Say to yourself, “There’s nothing wrong with me. It was everything that was RIGHT about me that made me stand apart from the crowd. I was not excluded because I was beneath the crowd; I was excluded because I was misunderstood.”
Years later, I would be diagnosed with Post Traumatic Stress Response (PTSR) as a result of my years being bullied at school. Most of you probably associate PTSR with Vietnam, a disorder that afflicts only soldiers. The truth is that PTSR can affect anyone exposed to prolonged traumatic experiences. My diagnosis saved my life. I encourage you to seek out a therapist or other mental health professional to help you overcome your own past as a victim of peer abuse. Make sure that whomever you choose understands PTSR and has experience treating PTSR patients.
I won’t lie to you. I’m still working through my own healing. Sometimes, when I drive by my old high school, hear a certain song, or smell something that reminds me of the school cafeteria, it takes me right back to those painful years and I am gripped by an irrational panic. The struggle to become whole again is a daily process, achieved through small, but vital triumphs. I celebrate my courage every time I step foot inside a school gym. If I run into a former classmate in a restaurant and am comfortable making small talk, I smile inside, knowing that I’m getting better. You can achieve the same. Remember, you’re not alone anymore. We have each other.
Below is some advice:
- Realize that you need to deal with the abuse and rejection you endured in school the same way you would any other trauma from your past. Do not let anyone tell you you’re making a big deal out of nothing. Bullying can cause permanent emotional and psychological scars, and acknowledging this is your first step toward healing.
- Though you can never erase the painful memories, therapy can help you learn how to cope and move forward. When choosing a mental-health professional, review their background and make sure they have experience in this area.
- Some Adult Survivors of Peer Abuse can suffer from post-traumatic stress response. Symptoms can include flashbacks, nightmares, depression, and social anxiety. If you suspect you may have PTSR, be sure to tell your therapist.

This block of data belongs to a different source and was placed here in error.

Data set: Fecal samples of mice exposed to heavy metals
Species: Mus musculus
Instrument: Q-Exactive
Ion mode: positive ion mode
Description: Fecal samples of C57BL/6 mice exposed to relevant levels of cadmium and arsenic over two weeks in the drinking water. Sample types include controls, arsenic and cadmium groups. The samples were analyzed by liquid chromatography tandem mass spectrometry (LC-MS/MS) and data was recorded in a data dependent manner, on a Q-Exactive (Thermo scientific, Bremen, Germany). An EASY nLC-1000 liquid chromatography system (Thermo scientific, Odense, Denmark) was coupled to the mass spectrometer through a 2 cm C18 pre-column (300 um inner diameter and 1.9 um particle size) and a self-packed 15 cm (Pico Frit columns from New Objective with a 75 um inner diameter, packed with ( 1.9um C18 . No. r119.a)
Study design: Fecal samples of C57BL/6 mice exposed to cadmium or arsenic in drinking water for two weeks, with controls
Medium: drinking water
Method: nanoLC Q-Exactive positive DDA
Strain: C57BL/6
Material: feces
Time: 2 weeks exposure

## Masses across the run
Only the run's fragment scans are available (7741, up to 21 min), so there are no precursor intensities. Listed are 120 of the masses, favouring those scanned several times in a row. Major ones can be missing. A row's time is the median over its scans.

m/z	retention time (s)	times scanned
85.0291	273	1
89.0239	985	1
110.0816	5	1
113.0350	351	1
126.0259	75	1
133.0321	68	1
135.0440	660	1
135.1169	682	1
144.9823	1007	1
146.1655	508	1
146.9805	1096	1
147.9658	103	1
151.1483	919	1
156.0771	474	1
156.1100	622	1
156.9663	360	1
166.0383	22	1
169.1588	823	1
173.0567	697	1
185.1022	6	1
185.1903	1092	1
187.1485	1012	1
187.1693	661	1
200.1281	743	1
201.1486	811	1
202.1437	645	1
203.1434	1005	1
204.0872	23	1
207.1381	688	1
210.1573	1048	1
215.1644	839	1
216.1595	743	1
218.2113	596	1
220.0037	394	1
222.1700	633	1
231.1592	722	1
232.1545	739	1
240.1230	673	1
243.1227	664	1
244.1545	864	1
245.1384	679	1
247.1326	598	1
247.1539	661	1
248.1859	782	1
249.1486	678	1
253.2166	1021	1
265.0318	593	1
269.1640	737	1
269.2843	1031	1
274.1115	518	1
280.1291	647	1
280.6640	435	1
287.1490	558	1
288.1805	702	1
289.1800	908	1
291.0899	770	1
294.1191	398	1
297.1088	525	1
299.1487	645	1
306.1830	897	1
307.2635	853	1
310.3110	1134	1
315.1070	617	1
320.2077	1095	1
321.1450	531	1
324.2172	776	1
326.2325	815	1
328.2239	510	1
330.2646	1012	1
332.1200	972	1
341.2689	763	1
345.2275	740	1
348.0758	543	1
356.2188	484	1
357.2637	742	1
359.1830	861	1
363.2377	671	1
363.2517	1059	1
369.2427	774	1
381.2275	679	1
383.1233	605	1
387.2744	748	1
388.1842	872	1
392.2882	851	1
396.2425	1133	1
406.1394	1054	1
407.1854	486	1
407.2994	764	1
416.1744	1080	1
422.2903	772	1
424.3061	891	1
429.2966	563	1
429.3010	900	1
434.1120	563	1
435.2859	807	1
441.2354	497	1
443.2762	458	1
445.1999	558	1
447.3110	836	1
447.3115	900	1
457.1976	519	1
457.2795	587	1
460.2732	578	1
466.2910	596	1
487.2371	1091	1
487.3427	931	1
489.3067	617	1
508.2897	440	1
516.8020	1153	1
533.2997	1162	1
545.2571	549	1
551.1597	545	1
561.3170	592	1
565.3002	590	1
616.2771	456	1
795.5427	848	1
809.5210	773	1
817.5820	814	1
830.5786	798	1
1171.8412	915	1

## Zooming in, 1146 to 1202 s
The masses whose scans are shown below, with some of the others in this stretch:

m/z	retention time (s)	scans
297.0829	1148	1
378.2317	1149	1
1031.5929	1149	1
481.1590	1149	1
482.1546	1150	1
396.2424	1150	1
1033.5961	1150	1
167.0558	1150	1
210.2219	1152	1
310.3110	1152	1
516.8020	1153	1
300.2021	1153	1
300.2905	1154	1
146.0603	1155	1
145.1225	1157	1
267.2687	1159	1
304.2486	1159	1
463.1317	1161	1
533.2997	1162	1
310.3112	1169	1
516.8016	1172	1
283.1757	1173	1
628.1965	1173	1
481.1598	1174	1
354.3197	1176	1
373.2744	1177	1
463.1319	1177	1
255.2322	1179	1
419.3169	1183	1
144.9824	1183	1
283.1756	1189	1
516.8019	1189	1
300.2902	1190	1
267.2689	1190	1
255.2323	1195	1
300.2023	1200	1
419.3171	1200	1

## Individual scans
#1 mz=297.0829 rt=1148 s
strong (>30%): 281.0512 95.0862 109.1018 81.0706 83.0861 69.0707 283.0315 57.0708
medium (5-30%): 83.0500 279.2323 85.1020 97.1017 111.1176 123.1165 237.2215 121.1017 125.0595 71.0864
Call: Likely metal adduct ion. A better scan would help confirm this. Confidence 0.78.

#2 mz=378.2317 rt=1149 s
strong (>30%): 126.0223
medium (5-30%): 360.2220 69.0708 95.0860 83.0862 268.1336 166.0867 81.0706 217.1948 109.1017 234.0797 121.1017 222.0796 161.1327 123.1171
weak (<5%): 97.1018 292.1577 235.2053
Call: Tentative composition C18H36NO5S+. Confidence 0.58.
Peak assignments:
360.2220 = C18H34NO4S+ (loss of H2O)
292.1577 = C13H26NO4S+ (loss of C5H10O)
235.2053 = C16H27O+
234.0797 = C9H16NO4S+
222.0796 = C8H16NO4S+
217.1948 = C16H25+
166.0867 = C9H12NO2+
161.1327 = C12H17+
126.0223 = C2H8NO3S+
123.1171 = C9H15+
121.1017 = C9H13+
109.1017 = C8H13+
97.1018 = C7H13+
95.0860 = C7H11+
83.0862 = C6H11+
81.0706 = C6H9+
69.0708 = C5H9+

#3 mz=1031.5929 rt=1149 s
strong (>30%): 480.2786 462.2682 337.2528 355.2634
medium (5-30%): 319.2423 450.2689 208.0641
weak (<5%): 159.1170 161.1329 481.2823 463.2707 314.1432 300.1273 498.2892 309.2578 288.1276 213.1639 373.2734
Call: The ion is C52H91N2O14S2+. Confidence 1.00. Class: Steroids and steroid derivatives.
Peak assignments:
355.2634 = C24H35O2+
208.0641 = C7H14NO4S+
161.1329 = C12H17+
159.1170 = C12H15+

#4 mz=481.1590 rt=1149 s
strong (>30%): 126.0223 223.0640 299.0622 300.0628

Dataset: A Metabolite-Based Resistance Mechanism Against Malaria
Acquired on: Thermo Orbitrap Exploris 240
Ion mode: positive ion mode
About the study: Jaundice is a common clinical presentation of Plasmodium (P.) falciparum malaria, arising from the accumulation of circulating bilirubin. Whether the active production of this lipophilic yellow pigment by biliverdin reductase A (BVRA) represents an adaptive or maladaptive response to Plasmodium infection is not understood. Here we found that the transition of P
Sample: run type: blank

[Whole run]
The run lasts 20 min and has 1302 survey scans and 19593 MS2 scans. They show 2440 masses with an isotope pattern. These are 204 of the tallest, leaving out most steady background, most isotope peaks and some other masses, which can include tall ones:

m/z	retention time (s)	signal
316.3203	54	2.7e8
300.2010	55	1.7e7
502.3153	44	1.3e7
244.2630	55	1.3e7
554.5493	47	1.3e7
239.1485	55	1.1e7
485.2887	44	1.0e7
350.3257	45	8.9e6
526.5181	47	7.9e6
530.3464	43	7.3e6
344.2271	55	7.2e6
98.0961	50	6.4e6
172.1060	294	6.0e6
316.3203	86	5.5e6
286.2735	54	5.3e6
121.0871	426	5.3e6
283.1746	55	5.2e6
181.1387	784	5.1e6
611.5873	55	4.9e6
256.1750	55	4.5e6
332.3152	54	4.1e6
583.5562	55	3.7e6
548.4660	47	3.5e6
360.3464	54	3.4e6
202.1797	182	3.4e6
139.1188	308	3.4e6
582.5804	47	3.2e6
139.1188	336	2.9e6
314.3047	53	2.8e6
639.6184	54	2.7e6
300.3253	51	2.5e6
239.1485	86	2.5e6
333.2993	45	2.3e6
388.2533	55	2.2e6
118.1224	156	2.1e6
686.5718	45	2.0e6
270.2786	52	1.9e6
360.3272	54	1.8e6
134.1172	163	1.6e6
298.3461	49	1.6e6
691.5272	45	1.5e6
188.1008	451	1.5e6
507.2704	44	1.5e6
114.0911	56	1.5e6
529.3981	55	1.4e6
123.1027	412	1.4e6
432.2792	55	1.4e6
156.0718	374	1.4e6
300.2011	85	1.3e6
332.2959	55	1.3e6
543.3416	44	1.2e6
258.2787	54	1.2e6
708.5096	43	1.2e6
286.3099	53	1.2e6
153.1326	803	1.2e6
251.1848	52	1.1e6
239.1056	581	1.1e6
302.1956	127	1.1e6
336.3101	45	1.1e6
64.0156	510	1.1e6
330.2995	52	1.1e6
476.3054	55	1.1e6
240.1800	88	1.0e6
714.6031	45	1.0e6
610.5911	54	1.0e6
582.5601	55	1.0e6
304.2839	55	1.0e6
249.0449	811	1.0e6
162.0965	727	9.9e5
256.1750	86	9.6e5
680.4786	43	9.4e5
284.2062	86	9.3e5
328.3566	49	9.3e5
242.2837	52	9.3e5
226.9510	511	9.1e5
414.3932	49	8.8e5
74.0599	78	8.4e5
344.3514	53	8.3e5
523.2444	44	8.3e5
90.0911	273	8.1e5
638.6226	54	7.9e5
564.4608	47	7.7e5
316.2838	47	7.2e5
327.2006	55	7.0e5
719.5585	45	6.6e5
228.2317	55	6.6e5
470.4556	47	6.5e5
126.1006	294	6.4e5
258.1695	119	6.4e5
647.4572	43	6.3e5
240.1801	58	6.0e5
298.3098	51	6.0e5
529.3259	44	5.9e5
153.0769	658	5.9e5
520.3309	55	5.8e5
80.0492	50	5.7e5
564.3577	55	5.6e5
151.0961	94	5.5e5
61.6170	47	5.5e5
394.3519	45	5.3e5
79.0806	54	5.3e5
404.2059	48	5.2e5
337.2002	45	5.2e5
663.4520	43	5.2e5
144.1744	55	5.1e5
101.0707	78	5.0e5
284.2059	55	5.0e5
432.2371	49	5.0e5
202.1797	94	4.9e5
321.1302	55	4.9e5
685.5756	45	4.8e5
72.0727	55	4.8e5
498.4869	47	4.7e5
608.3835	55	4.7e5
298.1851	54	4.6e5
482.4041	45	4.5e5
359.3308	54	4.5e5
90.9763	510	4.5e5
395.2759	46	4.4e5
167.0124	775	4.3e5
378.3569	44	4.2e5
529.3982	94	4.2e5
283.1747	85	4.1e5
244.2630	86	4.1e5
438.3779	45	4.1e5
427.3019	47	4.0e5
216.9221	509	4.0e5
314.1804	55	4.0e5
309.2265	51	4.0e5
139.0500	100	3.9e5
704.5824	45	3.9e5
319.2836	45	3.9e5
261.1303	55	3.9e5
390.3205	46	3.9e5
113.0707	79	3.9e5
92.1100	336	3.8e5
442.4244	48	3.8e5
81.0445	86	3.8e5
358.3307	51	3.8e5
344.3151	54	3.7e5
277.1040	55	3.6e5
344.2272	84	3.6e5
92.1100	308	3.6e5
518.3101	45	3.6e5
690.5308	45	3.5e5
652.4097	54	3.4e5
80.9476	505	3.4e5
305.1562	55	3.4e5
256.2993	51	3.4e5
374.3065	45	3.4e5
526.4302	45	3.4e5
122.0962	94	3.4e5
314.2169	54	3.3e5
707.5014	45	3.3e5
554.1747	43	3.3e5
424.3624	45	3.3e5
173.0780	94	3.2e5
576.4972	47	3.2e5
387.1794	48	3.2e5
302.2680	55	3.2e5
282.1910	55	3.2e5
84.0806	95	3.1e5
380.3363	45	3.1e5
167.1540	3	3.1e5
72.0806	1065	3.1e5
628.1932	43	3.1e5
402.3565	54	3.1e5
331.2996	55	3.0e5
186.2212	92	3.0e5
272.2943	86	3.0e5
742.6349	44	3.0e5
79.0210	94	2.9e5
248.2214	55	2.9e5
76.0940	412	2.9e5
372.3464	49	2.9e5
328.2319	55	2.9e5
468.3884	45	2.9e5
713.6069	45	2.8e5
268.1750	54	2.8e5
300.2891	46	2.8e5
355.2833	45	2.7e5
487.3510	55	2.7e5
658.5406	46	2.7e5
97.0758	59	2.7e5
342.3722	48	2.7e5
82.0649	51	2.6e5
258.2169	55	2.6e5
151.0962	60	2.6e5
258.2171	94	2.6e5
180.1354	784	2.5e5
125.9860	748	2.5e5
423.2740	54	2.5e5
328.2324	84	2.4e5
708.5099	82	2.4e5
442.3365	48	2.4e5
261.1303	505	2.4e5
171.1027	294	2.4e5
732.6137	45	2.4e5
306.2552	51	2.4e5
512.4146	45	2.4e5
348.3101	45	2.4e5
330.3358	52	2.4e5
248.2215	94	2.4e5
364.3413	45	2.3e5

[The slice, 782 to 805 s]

- If you’re a married Adult Survivor of Peer Abuse or in a committed relationship, talk about it with your significant other and make sure to include this aspect of your past in any couples counseling sessions.
- If you’re debating whether or not to attend a school reunion, remember that the only way to overcome a fear is to face it. Try to go with a safe person who understands your fears and is there to support you.
- If you’re a parent, pay attention to how you react to any bullying situation with your child and be aware that you don’t want to blur the line between your past and their present. You may need therapy to help you keep that line clearly defined. The same applies with your students if you’re an educator.
- Turn your pain into purpose: reach out to your local school district and ask if you can speak to students about your experiences to help create awareness of how hurtful bullying can be.
- Reach out to the parents in your district whose children are being bullied and provide insight and moral support. Form a support group in your community.
- Attend a school board meeting and share your personal insights about bullying. It could generate awareness that saves lives.
- Always remember, there’s nothing wrong with you and there never was. It was everything that was right about you that made you stick out when you were a student. It’s time to celebrate who you are!